What is the difference between board policies and administrative regulations?
Policies are guidelines adopted by the board to chart a course of action. They tell what the board wants and may include why and how much. They should be broad enough to admit discretionary action by the administration in meeting day-to-day problems and yet specific enough to give clear guidance. Administrative regulations provide the detailed guidelines by which the staff, students and patrons carry out the daily operations of the school. They typically provide answers for the who, where, when and how type of questions that policy doesn't specifically provide.
Why do we need written policies if we have good administrators?
There is no substitute for written policy in the eyes of the courts and in the ends that policy can accomplish, such as to:
- maintain continuity and consistency, and foster stability.
- clarify board/superintendent relations and provide guidance for the superintendent.
- lend legitimacy to board actions.
- allow the board and administration to operate in a more efficient manner.
- provide the basis for a legal record.
Why can't we omit the regulations and put all the information into the policies?
Policies must be formally adopted, revised or approved by the board in its role as the properly elected representatives of the voters. Policy should deal with broad issues of the proper governance and operation of the school in ways that provide continuity for the district. Regulations, by the simple necessity of their detailed provisions, are generally delegated to the superintendent and the administrative team to be kept current in a quickly-changing legal, educational and social environment. The regulations may be reviewed by the board when they are initially created or revised, but it is understood that responsibility has been delegated to the superintendent to revise the detailed rules in keeping with board policies as change occurs.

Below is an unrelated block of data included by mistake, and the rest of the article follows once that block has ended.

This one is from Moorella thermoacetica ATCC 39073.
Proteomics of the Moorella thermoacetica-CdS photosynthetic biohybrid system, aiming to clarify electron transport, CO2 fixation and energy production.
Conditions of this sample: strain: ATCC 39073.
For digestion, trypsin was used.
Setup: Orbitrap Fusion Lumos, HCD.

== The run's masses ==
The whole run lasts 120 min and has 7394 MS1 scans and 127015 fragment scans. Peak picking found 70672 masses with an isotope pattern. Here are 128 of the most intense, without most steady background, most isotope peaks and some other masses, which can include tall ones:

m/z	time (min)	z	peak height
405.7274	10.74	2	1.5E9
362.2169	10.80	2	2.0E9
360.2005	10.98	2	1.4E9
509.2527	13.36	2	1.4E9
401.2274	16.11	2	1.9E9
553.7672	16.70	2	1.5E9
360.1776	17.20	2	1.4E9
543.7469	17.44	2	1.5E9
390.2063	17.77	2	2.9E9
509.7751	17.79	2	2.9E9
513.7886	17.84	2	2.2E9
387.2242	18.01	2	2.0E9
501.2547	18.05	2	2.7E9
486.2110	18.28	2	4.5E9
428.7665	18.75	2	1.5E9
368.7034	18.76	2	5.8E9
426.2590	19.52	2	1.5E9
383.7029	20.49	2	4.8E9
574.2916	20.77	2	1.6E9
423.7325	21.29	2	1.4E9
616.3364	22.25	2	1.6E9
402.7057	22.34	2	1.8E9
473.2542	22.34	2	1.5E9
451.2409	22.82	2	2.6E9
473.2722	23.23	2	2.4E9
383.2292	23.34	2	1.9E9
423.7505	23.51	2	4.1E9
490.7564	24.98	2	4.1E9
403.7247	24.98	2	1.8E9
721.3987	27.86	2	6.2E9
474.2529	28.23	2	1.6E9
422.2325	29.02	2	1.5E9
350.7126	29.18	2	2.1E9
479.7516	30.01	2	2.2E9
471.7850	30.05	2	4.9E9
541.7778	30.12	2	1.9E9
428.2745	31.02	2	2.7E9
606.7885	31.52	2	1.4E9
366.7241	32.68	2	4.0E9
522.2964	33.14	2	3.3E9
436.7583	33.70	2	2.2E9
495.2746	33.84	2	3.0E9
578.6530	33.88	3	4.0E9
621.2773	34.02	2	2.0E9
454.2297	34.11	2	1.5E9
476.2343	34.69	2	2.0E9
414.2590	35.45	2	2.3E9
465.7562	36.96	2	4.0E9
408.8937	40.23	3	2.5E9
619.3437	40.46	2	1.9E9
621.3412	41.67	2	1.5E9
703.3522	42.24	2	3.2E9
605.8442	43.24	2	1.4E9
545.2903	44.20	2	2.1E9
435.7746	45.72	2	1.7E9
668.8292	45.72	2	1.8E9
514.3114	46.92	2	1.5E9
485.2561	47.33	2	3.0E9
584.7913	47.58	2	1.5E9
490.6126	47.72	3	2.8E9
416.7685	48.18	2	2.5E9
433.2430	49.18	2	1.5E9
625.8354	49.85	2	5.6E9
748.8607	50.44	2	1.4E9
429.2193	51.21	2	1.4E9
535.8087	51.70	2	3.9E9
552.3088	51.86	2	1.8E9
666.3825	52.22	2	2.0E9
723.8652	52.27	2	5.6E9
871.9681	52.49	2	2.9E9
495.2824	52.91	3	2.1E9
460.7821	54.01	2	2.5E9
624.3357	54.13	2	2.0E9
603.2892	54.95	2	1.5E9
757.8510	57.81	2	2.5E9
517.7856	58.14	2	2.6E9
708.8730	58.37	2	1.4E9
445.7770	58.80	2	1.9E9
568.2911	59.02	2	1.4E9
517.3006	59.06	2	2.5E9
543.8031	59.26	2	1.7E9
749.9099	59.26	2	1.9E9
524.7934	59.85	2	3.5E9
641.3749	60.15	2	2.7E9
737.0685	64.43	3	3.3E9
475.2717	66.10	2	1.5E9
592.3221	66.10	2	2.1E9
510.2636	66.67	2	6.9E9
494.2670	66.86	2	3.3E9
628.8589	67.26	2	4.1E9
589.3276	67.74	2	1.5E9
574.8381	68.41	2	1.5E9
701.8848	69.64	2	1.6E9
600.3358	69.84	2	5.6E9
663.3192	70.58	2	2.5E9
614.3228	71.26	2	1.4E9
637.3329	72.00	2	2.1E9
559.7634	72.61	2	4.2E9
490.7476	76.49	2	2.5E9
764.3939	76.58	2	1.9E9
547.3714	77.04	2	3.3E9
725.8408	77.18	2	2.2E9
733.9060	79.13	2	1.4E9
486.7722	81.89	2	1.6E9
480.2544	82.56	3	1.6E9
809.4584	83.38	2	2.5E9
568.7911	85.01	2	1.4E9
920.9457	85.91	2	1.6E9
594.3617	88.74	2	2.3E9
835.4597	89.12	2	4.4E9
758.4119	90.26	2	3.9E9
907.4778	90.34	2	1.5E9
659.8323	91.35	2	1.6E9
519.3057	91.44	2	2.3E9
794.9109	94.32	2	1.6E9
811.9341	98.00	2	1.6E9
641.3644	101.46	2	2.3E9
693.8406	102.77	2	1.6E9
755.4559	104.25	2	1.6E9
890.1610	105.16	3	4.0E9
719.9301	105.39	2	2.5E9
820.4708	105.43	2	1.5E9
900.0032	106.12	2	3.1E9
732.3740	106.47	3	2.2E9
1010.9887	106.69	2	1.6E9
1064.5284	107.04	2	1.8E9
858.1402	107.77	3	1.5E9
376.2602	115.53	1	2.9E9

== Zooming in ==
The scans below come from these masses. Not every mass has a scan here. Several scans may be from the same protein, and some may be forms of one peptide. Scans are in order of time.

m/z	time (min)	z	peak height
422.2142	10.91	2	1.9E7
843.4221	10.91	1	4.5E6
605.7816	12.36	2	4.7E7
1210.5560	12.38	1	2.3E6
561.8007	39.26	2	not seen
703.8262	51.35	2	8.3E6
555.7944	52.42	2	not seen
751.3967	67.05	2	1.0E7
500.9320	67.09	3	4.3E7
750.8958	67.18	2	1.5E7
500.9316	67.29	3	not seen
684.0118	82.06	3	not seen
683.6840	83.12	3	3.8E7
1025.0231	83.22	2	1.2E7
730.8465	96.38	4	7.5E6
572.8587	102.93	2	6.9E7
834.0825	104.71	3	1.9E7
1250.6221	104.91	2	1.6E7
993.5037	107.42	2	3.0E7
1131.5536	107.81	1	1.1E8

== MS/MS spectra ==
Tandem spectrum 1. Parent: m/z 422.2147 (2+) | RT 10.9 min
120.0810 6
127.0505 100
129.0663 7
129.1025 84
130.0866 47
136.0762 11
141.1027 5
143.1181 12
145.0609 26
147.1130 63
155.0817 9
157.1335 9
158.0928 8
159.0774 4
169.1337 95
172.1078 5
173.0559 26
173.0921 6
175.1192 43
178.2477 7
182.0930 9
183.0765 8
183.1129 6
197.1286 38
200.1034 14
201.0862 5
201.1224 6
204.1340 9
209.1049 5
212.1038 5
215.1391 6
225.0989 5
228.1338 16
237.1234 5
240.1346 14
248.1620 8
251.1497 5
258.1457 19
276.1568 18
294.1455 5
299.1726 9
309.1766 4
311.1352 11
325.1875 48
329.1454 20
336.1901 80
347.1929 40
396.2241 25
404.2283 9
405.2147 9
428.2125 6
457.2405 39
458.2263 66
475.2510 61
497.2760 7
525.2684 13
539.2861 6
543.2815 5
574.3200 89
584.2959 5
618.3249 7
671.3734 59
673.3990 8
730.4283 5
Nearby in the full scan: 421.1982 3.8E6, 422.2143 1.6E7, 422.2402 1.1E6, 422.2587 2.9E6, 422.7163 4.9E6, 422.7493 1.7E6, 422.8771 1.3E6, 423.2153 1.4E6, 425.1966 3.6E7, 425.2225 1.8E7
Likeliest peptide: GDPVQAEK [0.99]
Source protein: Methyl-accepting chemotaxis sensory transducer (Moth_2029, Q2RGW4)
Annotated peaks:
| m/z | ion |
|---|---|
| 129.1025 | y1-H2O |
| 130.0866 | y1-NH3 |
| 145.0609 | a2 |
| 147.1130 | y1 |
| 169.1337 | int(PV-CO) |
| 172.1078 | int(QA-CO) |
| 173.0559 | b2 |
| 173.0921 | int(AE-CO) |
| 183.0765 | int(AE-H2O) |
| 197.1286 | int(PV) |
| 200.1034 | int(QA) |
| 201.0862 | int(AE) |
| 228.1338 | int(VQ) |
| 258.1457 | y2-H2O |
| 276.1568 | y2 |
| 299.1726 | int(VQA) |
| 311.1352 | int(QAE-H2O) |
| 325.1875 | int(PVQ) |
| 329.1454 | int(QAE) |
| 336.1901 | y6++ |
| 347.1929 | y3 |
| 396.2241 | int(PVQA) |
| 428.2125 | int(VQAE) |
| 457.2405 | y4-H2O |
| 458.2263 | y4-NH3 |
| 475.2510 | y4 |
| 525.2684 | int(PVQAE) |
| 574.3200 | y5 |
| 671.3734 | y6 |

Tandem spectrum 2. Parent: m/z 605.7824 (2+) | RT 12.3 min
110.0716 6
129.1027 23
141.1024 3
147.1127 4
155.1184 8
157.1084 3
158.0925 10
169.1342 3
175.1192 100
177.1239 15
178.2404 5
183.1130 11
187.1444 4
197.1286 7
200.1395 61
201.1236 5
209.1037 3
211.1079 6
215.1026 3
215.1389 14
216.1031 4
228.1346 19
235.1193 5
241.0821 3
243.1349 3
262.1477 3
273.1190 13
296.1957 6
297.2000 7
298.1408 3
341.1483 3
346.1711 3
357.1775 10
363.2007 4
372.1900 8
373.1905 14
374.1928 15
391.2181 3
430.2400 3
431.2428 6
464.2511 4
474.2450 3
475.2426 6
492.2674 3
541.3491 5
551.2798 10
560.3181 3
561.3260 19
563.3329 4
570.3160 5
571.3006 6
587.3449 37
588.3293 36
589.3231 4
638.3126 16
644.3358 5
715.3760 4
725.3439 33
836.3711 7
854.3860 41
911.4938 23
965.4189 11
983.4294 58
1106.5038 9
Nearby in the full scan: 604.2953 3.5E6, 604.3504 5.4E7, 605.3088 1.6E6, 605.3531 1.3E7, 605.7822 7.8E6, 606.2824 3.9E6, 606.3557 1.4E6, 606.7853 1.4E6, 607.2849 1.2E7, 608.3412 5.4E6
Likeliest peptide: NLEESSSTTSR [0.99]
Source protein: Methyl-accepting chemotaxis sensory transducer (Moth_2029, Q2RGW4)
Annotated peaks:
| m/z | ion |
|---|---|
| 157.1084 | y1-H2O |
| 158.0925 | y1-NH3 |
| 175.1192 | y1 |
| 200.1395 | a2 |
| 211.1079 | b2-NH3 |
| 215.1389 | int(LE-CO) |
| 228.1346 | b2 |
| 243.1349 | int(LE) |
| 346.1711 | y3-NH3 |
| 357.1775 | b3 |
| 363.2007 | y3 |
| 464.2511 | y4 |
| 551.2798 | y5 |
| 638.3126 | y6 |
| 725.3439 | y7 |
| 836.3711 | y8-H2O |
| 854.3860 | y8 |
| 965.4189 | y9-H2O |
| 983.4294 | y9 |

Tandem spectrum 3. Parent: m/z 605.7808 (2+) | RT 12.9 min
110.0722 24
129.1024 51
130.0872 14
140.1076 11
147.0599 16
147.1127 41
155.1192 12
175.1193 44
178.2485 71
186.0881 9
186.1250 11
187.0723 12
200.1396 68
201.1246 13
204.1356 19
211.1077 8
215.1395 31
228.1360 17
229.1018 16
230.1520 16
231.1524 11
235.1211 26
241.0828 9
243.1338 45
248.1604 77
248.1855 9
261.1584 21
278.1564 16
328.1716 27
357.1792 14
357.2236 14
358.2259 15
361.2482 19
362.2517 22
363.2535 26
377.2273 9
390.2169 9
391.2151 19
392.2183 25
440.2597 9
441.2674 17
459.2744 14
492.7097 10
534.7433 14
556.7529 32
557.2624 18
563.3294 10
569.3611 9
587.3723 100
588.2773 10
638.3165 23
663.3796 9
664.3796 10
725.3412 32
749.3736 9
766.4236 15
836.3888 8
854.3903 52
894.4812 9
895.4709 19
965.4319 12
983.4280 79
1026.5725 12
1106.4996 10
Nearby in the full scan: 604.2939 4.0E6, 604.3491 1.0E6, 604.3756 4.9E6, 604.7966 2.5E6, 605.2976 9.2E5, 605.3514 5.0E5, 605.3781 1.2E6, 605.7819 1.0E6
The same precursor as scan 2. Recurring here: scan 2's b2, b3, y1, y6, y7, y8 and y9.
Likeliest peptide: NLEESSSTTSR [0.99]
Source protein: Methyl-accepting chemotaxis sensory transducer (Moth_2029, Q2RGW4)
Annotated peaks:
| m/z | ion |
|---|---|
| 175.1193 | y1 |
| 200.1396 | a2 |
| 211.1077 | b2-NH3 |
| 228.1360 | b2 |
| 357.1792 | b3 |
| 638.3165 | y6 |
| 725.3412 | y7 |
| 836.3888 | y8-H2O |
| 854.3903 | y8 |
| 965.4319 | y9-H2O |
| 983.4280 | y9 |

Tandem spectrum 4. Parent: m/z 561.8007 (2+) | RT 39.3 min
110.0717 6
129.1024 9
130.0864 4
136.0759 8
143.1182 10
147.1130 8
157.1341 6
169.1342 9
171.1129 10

What is included in the category of administrative regulations?
Some regulations may be included along with the policies in the board manual or in an accompanying binder. Staff and student handbooks are also considered a part of the school's administrative regulations, as well as more specialized documents such as coaches' handbooks, special education guides, and the many forms used in transmitting information between the district and its employees, students and patrons.
Why is the NASB Policy Reference Manual so big?
The Policy Reference Manual is intended as a resource for districts to use when questions arise regarding many areas of governance and school law. About 60 percent of the manual is considered basic "core" policies that most boards and administrators would consider crucial to effective day-to-day district operations. The remaining policies may be included if the board and superintendent feel they are useful in setting forth expectations for operations of the district. In addition, many districts have policies meeting their individual operational needs for which we have not created model policies.
Why don't we just adopt the Policy Reference Manual as our own board manual?
It is important that a board's policy manual reflect the expectations of its local community and board, and that each policy has been examined with respect to the question of whether this is how the district will actually operate. It is not enough to have sound, legal policies. They must also be followed.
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